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Hong Kong abandons further democratic reform as China tightens grip

Hong Kong Central Looking across Victoria Harbor from Kowloon. (Ron Reiring/Released)
January 13, 2019

The Hong Kong government on Wednesday ruled out any further attempt at democratic reform as the government moves ahead with plans to criminalize ‘insults’ to the national anthem of the People’s Republic of China.

Patrick Nip, the city’s top official in charge of constitutional affairs and liaison with the ruling Chinese Communist Party government in Beijing, said Hong Kong is “in no position” to restart democratic reforms, saying that doing so could be “rash” and lead to “extreme action.”

Nip, who was responding to a question from pro-democracy lawmaker James To about the likelihood of a democratically elected chief executive for the city in 2022, didn’t specify what he meant by “extreme action.”

He said an Aug. 31, 2014 decree by China’s parliament insisting that election candidates be screened by Beijing was a fundamental condition for any reform.

“If we are to restart constitutional reform, or further promote its development, this is a starting point,” Nip said of the National People’s Congress standing committee legal interpretation that sparked the 79-day 2014 Occupy Central civil disobedience movement for fully democratic elections.

“If we cannot even reach a consensus on this fundamental legal basis, I don’t see how we are in a position to further our reform proposal,” he said.

His comments came as Hong Kong fell to 73rd place in the Economic Intelligence Unit’s (EIU’s) annual global democracy index.

Last year’s banning of the pro-independence Hong Kong National Party (HKNP) and the political screening of election candidates had weakened the city’s “already weak democracy,” the EIU said.

Draft law still vague

Meanwhile, Nip said the government is going ahead with laws that will ban any act of “altering or insulting” the national anthem, with criminal penalties of up to three years’ imprisonment.

Police will be given the freedom to bring charges against suspects for up to two years after the alleged offense, Nip said. The usual time limit is six months for minor offenses under Hong Kong law.

A draft copy of the bill previously indicated that anyone present in a public place when the “March of the Volunteers” is being played is required to “stand up and show respect.”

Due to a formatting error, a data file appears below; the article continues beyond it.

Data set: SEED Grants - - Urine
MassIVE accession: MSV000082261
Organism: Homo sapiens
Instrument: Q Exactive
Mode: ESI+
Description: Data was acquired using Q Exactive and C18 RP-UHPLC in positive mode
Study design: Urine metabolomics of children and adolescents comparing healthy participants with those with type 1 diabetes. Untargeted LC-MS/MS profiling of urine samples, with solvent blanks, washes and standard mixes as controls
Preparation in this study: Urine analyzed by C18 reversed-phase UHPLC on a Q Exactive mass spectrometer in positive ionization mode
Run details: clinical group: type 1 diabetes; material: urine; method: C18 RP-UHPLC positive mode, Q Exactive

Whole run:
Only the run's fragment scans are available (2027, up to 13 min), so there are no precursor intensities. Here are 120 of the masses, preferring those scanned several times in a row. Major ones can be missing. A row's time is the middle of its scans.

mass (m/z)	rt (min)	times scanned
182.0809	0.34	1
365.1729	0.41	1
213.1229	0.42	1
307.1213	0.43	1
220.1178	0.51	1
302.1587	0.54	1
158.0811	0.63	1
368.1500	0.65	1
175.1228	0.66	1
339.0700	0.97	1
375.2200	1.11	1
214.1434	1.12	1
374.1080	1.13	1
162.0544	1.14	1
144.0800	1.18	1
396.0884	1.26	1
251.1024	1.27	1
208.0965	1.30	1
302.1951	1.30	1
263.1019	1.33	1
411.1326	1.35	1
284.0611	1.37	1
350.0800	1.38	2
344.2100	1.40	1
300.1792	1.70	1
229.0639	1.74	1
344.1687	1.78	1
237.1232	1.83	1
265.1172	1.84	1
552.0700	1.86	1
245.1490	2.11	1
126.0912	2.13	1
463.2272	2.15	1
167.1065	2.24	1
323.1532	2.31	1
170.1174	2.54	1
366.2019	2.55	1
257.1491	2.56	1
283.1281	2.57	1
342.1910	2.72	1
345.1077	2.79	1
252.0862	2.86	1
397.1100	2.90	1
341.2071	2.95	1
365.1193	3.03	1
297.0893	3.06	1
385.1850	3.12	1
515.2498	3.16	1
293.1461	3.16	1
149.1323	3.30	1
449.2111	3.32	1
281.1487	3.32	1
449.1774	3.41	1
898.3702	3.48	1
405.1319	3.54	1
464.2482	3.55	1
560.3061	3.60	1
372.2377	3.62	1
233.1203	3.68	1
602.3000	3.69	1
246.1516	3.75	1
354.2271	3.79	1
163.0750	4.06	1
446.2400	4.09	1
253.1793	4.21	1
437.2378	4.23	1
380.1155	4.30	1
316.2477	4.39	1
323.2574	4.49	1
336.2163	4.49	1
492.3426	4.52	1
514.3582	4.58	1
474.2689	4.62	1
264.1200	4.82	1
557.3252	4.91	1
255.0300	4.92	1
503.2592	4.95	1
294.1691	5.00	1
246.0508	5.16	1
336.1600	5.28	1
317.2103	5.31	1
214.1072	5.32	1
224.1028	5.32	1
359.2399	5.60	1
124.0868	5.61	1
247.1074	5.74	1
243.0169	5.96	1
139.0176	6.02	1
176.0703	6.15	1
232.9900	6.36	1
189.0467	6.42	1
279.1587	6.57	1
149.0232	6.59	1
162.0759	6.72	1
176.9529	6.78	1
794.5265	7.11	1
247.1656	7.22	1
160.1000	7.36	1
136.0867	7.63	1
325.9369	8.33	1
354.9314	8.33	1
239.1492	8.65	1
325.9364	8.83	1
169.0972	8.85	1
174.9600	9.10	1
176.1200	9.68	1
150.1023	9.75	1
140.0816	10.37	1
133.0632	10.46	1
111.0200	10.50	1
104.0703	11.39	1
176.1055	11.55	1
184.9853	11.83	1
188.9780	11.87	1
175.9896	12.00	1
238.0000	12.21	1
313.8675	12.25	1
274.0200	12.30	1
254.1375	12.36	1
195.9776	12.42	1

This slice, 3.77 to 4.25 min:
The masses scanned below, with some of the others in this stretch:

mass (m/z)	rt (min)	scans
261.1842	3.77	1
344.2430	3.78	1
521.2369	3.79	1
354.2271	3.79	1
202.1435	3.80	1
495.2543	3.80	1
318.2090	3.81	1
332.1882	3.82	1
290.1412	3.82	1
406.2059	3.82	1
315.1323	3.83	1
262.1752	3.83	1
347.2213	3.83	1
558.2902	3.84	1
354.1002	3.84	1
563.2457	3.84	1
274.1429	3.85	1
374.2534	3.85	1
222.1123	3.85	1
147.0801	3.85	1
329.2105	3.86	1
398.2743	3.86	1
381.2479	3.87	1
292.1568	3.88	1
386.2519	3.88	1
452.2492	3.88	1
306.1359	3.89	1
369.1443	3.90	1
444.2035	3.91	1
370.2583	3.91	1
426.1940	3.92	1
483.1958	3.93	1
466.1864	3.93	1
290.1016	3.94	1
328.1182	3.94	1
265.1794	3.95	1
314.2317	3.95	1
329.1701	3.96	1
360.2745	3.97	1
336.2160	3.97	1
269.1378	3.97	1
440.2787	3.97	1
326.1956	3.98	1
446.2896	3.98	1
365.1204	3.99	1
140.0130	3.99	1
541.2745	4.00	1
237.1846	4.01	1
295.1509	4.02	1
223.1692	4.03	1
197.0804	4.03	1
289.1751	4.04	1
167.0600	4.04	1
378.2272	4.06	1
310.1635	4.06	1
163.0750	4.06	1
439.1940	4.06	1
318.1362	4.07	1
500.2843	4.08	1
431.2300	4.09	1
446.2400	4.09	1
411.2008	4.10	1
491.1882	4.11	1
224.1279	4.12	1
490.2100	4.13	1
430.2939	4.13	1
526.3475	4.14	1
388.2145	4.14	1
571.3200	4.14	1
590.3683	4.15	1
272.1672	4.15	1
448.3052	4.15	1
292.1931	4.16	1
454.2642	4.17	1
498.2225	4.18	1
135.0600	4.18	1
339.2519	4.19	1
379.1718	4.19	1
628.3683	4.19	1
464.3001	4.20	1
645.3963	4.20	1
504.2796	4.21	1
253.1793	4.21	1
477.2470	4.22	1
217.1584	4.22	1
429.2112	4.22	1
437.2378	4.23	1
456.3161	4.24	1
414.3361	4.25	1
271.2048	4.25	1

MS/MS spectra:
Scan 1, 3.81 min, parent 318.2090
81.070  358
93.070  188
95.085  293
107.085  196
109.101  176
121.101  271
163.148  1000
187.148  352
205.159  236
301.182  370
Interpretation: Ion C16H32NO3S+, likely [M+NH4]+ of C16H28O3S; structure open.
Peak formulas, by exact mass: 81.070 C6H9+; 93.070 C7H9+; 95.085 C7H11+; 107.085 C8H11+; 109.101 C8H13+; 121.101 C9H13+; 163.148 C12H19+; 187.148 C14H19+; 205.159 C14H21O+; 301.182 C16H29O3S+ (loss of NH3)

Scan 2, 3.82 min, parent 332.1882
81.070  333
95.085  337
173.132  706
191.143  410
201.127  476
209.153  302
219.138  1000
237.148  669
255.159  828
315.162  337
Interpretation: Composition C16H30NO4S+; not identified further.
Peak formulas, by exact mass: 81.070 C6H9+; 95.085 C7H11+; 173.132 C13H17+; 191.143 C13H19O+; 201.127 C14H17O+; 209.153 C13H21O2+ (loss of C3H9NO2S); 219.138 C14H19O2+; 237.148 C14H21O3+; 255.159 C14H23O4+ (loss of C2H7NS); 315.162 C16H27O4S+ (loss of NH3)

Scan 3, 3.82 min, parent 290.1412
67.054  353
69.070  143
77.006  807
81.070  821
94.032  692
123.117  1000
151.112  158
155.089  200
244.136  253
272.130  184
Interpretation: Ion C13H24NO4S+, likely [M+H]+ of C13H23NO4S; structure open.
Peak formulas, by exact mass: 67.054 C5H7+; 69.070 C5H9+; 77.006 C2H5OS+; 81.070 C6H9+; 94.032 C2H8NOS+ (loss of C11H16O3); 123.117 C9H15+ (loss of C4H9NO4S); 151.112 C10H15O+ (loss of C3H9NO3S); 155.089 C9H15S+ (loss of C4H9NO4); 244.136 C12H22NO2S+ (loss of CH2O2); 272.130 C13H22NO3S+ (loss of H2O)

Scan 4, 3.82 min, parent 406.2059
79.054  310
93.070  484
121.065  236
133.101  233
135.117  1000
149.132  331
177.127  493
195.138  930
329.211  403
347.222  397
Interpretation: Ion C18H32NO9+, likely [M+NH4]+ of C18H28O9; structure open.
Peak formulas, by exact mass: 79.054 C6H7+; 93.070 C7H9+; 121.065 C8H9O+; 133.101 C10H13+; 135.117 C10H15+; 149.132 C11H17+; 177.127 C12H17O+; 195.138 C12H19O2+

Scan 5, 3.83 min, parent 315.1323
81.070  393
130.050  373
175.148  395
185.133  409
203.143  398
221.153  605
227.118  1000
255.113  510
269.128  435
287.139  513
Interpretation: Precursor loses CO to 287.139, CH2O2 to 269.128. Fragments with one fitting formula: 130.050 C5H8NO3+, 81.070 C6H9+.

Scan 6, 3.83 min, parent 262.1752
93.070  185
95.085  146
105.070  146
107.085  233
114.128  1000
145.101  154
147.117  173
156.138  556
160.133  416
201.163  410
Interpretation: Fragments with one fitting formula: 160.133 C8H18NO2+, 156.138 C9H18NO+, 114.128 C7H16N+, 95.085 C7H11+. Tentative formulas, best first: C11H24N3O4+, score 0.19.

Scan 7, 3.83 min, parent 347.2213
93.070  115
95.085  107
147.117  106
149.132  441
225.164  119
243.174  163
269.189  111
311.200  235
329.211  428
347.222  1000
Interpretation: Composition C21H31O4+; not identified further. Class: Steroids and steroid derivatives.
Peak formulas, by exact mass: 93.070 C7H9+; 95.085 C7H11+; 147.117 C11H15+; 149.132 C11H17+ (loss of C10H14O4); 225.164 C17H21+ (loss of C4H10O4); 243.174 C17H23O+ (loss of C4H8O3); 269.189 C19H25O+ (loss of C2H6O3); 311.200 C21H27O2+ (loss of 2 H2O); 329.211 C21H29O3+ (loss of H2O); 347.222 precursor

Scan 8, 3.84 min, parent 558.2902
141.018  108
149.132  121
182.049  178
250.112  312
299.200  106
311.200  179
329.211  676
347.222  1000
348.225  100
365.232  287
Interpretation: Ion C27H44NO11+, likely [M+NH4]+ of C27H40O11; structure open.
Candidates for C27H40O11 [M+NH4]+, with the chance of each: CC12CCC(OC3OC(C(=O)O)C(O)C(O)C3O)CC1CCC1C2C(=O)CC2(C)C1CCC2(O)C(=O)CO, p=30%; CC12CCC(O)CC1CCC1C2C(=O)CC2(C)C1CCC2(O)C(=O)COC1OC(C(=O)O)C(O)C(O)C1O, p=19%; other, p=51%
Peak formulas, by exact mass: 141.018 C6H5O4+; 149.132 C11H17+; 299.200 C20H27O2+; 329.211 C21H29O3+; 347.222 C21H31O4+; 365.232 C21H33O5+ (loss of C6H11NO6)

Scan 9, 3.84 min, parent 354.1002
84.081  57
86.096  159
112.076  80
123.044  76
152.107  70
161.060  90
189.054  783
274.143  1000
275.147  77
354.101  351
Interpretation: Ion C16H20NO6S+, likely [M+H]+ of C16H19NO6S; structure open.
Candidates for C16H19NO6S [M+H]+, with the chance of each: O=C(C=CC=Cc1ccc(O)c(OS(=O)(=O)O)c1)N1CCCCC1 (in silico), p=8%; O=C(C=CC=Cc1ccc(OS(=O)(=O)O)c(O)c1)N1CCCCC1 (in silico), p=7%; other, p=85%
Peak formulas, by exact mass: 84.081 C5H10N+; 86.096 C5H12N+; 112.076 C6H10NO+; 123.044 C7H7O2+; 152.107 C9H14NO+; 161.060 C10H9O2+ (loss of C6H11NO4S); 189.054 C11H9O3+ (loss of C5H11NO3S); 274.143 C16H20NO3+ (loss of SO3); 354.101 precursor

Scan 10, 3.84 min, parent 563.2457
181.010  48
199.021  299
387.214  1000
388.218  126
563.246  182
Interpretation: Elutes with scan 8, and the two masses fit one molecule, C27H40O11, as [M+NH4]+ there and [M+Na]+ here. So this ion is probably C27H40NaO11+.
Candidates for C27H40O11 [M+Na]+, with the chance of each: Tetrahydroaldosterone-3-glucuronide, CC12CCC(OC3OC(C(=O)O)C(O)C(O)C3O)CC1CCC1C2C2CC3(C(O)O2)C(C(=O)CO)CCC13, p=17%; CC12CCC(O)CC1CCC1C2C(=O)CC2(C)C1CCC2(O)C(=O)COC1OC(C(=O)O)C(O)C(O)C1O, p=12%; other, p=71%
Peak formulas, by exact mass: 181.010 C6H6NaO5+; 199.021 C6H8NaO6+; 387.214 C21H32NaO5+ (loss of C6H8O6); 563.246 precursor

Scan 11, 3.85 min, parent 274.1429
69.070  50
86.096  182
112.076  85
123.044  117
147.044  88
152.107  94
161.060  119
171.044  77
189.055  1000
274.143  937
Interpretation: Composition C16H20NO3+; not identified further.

Civic Party lawmaker Jeremy Tam said the current draft is too vague about what exactly constitutes an “insult” to the national anthem.

“Let us not forget that this legislation is being proposed by the government,” Tam said. “They have a duty to explain the various situations in which such acts might take place, and which acts would and would not be in breach of this law.”

“And yet, at today’s press conference, they refused to give a straight answer to questions about different situations,” he said. “The government can’t seem to tell us, and yet they want to legislate.”

Use of the rousing revolutionary tune, which marks the struggle of the ruling Chinese Communist Party to found the People’s Republic, will also likely be banned in advertising, at private funerals, or as background music in public venues.

National anthem jeered at match

The move came after Hong Kong football fans jeered, turned their backs, and yelled Cantonese obscenities as the national anthem was played over the loudspeakers at the start of recent soccer matches in the city.

Meanwhile, the last British colonial governor of Hong Kong, Chris Patten, said the city had undergone a “general tightening of control” since President Xi Jinping took power in late 2012.

“There was a general tightening of control,” Patten told a parliamentary foreign affairs committee in Westminster on Tuesday.

“[Hong Kong’s autonomy] isn’t just about capitalism, it’s about the rule of law. It’s about free speech, it’s about all the freedoms we associate with pluralism, and I think that’s happened to a considerable extent over the past half a dozen years,” he said.